Disk Battery Ingestion Clinical Presentation

Updated: Dec 28, 2015
  • Author: Daniel J Dire, MD, FACEP, FAAP, FAAEM; Chief Editor: Asim Tarabar, MD  more...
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Presentation

History

Occasionally, the ingestion of a disk battery is observed. More than one half of disk battery ingestions (53%) occur immediately following removal from a product. Another 41% involve batteries that are loose, either sitting out or discarded. More than one battery is ingested in 8.5% of the episodes.

In 56% of the cases where a major outcome occurred in children less than 4 years old, the ingestion was unwitnessed. [1] Of these, 46% were initially misdiagnosed (including being mistaken for a coin). Most of the initially misdiagnosed cases involved failure to recognize the ingestion due to nonspecific symptoms.

Powering hearing aids is the most common intended use of the ingested batteries (44.6%). In 32.8% of the cases, the child removed the battery from his or her own hearing aid. Watch batteries account for 16% of ingestions. Other sources of disk batteries that are ingested include garage door openers, games and toys, calculators, cameras, lighted key chains, fishing bobs, flashing jewelry, musical greeting cards or books, and digital thermometers.

Most children who ingest a disk battery remain asymptomatic and pass the battery in their stool within 2-7 days. [5] Only 10% of patients who ingest disk batteries report symptoms, which are predominantly minor GI problems.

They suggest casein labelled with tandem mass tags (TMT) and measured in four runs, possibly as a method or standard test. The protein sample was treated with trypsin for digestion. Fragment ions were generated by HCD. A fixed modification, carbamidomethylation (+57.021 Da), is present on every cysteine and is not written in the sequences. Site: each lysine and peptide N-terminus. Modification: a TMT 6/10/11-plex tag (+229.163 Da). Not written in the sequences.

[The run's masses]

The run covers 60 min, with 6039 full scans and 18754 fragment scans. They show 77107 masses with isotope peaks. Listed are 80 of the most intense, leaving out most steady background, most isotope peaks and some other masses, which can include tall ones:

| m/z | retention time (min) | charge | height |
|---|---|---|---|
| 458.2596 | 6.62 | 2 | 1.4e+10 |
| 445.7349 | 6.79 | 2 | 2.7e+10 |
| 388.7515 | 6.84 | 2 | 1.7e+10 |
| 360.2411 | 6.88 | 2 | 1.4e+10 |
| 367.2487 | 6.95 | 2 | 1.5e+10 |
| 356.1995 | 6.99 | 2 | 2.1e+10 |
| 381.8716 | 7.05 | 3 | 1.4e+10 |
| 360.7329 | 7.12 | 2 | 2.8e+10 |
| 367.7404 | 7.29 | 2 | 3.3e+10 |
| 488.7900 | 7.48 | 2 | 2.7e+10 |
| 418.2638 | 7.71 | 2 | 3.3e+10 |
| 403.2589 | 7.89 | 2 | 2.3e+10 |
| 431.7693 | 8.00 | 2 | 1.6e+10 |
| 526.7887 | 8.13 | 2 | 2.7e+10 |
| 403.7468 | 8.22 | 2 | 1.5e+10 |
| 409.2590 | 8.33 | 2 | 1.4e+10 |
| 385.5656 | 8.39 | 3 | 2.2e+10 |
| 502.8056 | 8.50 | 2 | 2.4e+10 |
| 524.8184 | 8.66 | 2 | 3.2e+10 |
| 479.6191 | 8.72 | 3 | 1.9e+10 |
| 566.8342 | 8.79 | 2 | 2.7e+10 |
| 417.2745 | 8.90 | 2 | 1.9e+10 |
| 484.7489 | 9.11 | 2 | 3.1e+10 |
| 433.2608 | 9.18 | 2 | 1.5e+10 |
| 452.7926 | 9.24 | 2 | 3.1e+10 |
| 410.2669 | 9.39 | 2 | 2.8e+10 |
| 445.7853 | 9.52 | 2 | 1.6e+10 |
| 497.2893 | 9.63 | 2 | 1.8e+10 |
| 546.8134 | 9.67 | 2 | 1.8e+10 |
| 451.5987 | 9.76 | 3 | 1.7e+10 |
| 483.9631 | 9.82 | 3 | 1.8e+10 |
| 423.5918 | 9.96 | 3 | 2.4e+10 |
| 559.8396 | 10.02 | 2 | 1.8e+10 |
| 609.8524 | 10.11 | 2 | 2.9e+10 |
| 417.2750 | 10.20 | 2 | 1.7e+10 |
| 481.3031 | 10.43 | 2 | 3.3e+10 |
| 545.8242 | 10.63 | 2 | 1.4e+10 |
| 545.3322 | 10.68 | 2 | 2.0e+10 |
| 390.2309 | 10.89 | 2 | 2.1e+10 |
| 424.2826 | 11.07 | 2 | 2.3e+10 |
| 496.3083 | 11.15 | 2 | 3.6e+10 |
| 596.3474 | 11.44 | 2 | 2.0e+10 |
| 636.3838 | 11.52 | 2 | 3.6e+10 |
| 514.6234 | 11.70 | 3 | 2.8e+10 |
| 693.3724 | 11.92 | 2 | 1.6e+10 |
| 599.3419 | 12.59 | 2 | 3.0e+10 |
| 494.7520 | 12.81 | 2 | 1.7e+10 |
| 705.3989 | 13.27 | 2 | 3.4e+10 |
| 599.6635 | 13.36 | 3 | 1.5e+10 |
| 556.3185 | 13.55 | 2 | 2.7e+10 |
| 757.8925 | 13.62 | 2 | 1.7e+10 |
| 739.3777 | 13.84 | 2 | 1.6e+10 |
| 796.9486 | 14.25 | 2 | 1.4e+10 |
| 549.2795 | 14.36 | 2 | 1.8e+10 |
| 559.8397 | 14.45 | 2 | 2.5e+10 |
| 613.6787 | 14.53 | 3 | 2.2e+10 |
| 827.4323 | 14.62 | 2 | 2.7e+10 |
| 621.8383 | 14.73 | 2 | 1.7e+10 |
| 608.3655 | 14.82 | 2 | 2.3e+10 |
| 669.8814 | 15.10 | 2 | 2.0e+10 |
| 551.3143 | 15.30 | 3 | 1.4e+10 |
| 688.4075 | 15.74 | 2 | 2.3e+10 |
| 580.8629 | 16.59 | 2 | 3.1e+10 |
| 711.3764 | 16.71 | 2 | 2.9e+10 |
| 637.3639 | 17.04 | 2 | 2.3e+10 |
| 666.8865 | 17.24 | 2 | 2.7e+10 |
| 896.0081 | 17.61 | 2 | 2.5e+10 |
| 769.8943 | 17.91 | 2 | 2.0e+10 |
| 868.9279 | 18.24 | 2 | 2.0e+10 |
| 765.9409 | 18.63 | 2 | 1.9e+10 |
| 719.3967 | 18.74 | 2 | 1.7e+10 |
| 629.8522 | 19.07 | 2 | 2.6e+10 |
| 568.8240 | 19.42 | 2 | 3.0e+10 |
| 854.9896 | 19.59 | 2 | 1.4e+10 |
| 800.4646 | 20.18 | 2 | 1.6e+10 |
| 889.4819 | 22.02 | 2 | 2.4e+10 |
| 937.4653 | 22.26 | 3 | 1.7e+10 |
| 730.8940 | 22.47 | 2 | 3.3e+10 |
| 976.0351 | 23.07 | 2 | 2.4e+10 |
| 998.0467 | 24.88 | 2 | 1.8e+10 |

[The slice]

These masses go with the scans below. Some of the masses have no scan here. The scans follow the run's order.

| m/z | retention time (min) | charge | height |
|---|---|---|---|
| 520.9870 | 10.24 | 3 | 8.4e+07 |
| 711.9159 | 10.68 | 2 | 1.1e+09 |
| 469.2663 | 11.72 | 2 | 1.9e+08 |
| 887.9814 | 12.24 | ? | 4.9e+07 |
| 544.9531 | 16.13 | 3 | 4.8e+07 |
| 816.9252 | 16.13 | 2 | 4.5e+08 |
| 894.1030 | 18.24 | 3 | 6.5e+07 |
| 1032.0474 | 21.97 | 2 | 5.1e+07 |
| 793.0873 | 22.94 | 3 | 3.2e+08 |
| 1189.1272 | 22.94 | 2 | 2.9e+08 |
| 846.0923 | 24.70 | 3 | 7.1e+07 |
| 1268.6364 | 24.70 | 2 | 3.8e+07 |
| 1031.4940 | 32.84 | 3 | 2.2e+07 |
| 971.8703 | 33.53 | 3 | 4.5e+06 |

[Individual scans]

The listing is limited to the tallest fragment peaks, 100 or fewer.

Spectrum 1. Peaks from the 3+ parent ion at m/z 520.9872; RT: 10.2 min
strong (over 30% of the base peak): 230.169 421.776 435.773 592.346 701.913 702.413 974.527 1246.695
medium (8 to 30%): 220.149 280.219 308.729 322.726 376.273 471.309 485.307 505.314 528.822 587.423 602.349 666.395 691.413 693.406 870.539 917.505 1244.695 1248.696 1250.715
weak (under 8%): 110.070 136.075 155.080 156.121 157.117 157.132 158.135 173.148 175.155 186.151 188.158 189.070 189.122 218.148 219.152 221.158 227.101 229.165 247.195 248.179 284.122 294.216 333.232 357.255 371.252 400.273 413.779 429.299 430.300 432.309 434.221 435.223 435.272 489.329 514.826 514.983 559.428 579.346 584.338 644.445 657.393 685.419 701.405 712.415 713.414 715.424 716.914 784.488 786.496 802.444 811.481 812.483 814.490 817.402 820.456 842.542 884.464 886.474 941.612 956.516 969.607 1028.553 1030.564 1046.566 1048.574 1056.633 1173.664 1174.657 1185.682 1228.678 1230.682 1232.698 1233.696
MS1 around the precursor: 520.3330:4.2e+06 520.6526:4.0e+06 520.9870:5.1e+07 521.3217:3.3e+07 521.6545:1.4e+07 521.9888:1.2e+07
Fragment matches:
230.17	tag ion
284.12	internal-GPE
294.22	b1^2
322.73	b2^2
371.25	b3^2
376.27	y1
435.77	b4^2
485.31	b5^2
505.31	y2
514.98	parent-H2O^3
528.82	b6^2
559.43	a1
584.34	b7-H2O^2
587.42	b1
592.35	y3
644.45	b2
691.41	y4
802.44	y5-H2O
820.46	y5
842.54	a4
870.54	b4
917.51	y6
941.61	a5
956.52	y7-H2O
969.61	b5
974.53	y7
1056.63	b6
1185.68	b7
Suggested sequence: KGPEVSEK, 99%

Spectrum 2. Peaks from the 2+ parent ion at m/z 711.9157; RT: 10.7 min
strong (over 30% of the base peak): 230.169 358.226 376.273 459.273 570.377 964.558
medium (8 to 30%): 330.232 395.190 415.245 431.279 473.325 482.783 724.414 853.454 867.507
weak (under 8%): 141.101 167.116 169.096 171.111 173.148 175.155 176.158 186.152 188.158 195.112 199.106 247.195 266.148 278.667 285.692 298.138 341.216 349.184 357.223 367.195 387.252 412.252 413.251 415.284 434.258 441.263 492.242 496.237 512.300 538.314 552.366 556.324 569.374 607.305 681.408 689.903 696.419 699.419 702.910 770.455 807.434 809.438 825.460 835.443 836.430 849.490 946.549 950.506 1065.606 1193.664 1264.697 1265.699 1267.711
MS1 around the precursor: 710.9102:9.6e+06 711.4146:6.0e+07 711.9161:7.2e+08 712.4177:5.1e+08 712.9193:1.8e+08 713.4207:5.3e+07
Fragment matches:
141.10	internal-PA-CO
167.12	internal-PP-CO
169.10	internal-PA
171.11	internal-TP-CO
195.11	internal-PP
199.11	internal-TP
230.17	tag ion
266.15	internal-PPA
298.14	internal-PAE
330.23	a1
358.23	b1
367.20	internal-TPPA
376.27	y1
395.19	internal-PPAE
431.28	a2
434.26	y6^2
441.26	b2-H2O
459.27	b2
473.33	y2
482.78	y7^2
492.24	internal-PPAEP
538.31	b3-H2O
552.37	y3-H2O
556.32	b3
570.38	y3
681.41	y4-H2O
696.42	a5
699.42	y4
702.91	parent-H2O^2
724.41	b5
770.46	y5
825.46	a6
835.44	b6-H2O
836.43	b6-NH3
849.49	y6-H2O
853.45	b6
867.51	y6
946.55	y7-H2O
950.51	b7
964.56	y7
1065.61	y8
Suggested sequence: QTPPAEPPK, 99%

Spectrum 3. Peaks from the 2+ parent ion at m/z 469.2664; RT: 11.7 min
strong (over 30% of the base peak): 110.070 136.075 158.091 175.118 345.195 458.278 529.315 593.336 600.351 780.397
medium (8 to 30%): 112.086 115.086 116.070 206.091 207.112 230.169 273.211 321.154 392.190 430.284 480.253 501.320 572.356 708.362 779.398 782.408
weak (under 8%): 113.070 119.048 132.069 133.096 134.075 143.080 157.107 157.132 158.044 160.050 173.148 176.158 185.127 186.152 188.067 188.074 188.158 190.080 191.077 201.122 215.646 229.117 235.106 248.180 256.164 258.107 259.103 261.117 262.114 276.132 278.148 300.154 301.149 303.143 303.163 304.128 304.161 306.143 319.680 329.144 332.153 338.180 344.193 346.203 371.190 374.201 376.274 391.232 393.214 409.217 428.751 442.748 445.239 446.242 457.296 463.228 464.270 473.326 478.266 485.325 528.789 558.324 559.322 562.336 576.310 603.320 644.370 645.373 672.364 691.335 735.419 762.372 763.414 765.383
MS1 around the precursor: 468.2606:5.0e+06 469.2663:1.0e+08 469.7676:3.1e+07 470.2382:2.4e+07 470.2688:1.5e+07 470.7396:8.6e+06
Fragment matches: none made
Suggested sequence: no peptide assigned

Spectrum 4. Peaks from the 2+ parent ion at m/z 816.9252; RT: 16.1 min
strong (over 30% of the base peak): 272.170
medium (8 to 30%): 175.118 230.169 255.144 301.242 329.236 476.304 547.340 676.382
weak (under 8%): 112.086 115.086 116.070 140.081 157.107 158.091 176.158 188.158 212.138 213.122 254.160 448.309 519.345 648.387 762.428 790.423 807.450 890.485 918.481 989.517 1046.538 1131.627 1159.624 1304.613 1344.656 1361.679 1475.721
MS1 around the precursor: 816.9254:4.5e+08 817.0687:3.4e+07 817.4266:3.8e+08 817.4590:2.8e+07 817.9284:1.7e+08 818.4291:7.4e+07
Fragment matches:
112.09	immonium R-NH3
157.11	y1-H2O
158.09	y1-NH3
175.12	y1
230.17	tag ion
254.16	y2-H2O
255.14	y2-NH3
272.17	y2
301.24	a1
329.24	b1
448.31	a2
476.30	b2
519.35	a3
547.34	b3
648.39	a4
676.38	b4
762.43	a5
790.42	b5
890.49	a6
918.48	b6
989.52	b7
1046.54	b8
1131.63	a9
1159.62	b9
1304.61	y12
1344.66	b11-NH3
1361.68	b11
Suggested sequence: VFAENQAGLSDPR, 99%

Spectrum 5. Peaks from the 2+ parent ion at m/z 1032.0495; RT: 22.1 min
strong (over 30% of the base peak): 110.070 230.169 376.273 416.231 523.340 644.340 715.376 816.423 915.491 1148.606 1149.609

Rashes following disk battery ingestion have been reported infrequently and may be a manifestation of nickel hypersensitivity, as many disk batteries are nickel-plated.

Lodging of lithium cells is associated with disproportionately more adverse effects than lodging of other types of batteries due to their larger size and increased likelihood of impaction as well as their ability to generate more current. [6] Symptoms reportedly associated with the lodging of the battery in the GI tract include the following (in order of decreasing frequency) [6] :

  • Vomiting (occasionally bloody)
  • Abdominal pain
  • Discolored stools (eg, green)
  • Fever
  • Diarrhea
  • Rashes
  • Respiratory distress
  • Others - Irritability, food refusal, dysphagia, coughing or gagging, anorexia, increased salivation (often with black flecks in the saliva), retrosternal discomfort, and abdominal pain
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Physical

No physical examination findings are specific for patients who ingest disk batteries.

Children with a battery lodged in the esophagus typically present with the following:

  • Refusal to take fluids
  • Increased salivation (often with black flecks in the saliva)
  • Dysphagia
  • Vomiting
  • Hematemesis occasionally

Patients may have airway compromise following disk battery ingestion.

Hematochezia or abdominal tenderness suggests GI injury, possibly due to battery rupture.

In one study, 9 of 25 patients (36%) with batteries in the esophagus were asymptomatic; therefore, do not rely on the lack of symptoms as an indicator to rule out esophageal lodgment.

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Causes

When a disk battery is in an acid environment, an electrochemical reaction occurs that leads to dissolution of the cathode, primarily in the crimp area. Not surprisingly, batteries that become lodged in the stomach corrode and fragment more frequently than other ingested batteries. Corrosion and fragmentation are most common in batteries that lodge in the stomach for more than 48 hours.

Approximately 2-3% of ingested batteries fragment within the GI tract, and 10.7% demonstrate severe crimp dissolution.

Mercuric oxide cells are substantially more likely to fragment than batteries of other chemical compositions.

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